The commissioner, when acting as a hearing officer, is governed by the Administrative Procedure Act. Ark.Stat.Ann. § 5-701 (Supp.1979). In order for his decision to stand, it must not be arbitrary and must be supported by substantial evidence. These tests are slightly different. Ark. Stat.Ann. § 5-713.[1]

    The requirement that administrative action not be arbitrary or capricious is less demanding than the requirement that it be supported by substantial evidence. To be invalid, under the former standard, the action must lack rational basis. First Nat. Bank of Fayetteville v. Smith, 508 F.2d 1371 (8th Cir. 1974) cert. den. 421 U.S. 930, 95 S. Ct. 1655, 44 L. Ed. 2d 86, or hinge on a finding of fact based on an erroneous view of the law. Williams v. Celebrezze, 243 F.Supp. 103 (E.D.Ark.1965). Action is not arbitrary simply because the reviewing *16 court would act differently. Harding Glass Co. v. Ark. Public Service Comm., 229 Ark. 153, 313 S.W.2d 812 (1958).

    Whether a decision is supported by substantial evidence means, is it supported by relevant evidence a reasonable mind might accept as adequate to support a conclusion. Cummins v. Celebrezze, 222 F. Supp. 285 (W.D.Ark.1963). This determination, we have held, should be made after a review of the whole record. Ark. S. & L. Bd., et al. v. Central Ark. S. & L., 260 Ark. 58, 538 S.W.2d 505 (1976).

    The commissioner found that since Blue Cross could not sell life insurance itself, it should not be able to do so through corporate subsidiaries. We find that decision neither arbitrary nor unsupported by substantial evidence.

    Blue Cross is essentially a medical service corporation as defined in Ark.Stat. Ann. § 66-4902. Such a corporation must meet the criteria set out in Ark. Stat.Ann. § 66-4905, which reads:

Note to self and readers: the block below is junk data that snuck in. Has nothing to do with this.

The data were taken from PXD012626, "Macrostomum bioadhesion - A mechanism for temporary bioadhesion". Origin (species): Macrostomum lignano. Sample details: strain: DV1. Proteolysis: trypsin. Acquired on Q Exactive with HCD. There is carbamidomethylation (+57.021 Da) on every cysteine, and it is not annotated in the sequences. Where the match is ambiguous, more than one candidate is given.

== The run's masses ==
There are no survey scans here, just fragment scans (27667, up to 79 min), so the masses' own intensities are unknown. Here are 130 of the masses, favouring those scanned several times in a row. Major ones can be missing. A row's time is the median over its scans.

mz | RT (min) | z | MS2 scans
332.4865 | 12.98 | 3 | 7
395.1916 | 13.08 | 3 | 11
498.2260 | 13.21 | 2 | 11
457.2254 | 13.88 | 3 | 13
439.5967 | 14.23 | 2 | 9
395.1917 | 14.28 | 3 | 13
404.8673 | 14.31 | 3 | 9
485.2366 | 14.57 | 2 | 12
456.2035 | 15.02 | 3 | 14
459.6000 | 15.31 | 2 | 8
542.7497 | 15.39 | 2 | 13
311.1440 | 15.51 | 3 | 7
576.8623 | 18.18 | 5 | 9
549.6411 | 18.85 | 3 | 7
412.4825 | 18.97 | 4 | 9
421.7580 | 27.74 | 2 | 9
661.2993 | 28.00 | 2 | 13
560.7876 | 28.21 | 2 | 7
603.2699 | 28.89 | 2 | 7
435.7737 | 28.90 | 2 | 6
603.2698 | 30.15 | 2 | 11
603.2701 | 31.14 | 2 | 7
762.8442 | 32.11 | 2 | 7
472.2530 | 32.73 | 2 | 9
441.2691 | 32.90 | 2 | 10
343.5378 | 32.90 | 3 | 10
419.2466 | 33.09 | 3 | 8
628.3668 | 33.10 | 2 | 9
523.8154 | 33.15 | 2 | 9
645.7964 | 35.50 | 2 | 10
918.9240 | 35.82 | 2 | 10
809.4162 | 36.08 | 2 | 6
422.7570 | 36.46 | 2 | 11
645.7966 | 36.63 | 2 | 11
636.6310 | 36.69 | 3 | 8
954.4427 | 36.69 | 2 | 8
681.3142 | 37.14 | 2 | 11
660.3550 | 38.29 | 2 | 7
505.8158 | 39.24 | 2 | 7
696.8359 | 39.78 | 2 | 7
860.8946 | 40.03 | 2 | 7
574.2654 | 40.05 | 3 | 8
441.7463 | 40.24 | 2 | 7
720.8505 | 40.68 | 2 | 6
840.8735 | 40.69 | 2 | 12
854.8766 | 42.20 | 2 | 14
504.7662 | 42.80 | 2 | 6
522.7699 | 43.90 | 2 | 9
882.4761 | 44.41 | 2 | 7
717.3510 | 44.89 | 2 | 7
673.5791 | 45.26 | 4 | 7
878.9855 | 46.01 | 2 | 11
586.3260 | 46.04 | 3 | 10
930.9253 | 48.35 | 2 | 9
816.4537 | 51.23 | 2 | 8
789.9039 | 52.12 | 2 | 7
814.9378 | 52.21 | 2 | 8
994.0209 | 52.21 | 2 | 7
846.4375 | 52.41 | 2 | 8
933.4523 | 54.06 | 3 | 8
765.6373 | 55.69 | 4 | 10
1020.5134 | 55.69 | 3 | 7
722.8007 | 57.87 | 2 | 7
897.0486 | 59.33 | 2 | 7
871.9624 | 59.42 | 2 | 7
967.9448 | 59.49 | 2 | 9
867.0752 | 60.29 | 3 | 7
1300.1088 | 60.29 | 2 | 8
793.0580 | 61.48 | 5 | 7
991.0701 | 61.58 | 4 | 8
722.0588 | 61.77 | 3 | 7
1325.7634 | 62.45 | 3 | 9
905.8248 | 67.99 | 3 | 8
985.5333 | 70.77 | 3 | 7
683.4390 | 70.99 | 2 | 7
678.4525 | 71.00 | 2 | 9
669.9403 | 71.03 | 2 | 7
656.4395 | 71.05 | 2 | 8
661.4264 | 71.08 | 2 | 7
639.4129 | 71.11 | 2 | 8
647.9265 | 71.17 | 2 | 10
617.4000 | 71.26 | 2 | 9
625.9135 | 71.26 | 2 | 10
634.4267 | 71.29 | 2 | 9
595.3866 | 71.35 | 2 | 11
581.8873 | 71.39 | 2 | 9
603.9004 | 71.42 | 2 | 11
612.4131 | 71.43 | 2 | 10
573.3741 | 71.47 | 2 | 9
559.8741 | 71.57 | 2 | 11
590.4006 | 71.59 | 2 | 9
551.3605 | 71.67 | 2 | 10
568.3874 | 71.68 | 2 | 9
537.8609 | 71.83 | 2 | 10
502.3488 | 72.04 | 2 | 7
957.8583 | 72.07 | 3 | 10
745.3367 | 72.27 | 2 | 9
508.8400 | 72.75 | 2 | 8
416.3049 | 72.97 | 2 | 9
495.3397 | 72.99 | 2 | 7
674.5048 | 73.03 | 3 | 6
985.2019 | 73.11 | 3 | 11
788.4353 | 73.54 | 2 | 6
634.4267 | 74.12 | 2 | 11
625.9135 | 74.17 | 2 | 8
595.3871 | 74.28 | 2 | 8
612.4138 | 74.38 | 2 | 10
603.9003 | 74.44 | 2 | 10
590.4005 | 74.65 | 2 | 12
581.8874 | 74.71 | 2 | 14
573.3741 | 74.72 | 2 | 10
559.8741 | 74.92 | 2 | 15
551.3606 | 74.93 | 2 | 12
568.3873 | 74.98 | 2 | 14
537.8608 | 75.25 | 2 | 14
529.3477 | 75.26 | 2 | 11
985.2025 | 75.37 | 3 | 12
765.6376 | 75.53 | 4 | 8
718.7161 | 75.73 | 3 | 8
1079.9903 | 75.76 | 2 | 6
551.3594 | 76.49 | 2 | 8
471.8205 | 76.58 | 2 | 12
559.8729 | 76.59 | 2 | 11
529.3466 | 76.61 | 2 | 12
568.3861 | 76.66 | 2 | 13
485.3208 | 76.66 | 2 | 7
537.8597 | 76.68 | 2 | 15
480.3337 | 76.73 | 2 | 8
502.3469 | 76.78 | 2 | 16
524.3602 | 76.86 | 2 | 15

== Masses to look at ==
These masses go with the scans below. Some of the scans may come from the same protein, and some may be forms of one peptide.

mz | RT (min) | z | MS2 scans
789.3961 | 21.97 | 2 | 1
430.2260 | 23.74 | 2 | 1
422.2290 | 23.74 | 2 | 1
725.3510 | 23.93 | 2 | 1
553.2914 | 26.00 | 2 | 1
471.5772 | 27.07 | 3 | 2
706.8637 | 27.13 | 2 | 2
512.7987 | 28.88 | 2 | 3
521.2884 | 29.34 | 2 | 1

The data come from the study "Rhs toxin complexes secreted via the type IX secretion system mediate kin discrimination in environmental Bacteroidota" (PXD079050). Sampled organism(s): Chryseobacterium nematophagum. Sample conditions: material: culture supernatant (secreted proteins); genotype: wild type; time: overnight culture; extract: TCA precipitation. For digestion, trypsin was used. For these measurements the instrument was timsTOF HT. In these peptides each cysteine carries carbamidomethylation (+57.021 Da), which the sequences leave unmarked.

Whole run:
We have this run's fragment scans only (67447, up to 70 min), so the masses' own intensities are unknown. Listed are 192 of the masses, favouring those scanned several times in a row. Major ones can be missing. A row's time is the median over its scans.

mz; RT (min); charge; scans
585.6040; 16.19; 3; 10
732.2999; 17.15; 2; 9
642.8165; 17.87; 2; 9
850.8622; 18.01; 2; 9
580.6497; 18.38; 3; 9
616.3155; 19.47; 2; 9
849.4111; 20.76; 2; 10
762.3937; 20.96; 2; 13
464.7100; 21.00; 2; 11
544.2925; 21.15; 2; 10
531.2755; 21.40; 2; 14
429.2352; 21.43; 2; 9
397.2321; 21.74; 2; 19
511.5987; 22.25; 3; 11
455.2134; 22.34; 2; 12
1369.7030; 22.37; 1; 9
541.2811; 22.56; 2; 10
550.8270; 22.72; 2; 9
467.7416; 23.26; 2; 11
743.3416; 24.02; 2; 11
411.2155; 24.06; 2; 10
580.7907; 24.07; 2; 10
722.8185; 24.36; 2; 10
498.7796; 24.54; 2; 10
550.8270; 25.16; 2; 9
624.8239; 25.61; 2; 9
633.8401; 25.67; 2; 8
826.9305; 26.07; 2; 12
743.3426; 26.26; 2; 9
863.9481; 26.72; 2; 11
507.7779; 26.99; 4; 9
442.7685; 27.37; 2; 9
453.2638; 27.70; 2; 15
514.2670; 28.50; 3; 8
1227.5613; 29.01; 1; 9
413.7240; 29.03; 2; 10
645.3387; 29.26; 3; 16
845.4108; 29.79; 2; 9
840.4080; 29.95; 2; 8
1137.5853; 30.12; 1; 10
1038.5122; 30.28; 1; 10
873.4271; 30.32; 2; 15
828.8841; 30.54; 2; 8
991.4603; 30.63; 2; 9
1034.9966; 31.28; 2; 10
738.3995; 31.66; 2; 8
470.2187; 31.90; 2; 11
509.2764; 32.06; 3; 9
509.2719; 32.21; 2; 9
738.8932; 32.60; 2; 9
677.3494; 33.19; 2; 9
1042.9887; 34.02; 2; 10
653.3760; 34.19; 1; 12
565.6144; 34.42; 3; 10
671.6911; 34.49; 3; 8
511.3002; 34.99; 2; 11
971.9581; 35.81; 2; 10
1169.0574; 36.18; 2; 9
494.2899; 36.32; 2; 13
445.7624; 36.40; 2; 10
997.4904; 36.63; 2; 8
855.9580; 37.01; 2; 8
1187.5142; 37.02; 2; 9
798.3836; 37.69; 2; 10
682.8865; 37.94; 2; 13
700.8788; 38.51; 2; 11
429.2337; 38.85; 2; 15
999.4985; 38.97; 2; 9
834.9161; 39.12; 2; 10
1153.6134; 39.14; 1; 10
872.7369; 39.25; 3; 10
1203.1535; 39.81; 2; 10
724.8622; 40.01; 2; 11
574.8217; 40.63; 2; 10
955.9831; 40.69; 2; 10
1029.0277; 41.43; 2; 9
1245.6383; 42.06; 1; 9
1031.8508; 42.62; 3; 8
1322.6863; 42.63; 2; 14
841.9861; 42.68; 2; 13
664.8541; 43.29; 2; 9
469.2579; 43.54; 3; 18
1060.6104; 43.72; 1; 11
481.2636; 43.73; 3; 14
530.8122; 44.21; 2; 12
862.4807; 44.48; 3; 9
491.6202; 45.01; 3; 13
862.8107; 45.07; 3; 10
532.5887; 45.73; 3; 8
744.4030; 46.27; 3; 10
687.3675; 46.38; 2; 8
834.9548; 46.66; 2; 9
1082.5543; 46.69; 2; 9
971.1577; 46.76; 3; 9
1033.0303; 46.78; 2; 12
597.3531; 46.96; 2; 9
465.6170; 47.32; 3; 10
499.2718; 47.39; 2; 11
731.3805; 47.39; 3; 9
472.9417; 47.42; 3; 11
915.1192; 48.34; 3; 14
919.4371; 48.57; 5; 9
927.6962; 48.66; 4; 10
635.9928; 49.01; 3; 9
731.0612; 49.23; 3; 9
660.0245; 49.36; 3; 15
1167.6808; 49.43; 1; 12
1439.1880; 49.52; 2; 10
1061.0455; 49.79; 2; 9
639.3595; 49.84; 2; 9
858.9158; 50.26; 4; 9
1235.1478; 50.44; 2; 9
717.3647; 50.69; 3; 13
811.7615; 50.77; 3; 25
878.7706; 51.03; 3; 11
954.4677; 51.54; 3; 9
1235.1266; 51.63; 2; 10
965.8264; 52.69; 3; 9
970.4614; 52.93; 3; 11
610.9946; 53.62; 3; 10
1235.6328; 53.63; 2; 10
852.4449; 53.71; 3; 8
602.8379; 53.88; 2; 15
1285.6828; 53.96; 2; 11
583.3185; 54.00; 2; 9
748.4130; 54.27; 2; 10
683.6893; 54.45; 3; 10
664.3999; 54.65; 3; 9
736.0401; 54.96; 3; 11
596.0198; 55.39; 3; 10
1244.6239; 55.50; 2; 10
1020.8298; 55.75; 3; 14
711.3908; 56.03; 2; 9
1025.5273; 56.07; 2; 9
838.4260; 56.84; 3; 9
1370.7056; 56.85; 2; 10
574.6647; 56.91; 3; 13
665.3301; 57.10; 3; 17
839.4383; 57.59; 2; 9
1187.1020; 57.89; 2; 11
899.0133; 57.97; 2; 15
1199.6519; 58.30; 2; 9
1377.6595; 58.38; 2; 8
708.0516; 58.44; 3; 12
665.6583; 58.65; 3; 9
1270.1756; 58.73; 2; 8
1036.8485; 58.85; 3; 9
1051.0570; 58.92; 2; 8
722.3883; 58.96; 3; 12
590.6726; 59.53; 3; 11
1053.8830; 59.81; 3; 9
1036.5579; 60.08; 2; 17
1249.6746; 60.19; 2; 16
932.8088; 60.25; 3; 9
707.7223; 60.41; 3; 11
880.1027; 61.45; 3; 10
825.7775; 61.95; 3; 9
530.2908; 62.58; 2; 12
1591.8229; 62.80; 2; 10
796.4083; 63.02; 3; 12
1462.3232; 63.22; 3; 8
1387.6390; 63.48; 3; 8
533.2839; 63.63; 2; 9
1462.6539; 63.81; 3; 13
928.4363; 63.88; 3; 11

66.4905. Certificate of authority—Requirements.
    (1) The Commissioner shall issue an initial certificate of authority authorizing the applicant to issue contracts to its subscribers when it is shown to the satisfaction of the Commissioner that:
    (a) The applicant is established as a bona fide, nonprofit hospital service corporation or medical service corporation or combination of the two [2];
    (b) The contacts, if any, between the applicant and the participating hospitals or physicians obligate each hospital or physician executing the same to render service to which each subscriber may be entitled under the terms of the contracts to be issued to the subscribers;
    (c) The amounts provided as working capital of the corporation are repayable, without interest, out of operating expenses;
    (d) The amount of money actually available for working capital is sufficient to carry on the plan for a period of six (6) months from the date of issuance of the certificate of authority; and
    (e) The applicant has secured contracts of participation from sufficient hospitals or physicians or both to provide ample protection for its subscribers within the area proposed to be served by the applicant.
    (2) The certificate of authority shall expire or terminate and be subject to annual continuation, as provided in section 55 [§ 66-2213] for insurers in general.
    (3) The certificate of authority shall be subject to suspension or revocation as provided in sections 56 through 59 [§§ 66-2214-66-2217]
    [Acts 1959, No. 148, § 675, p. 418.]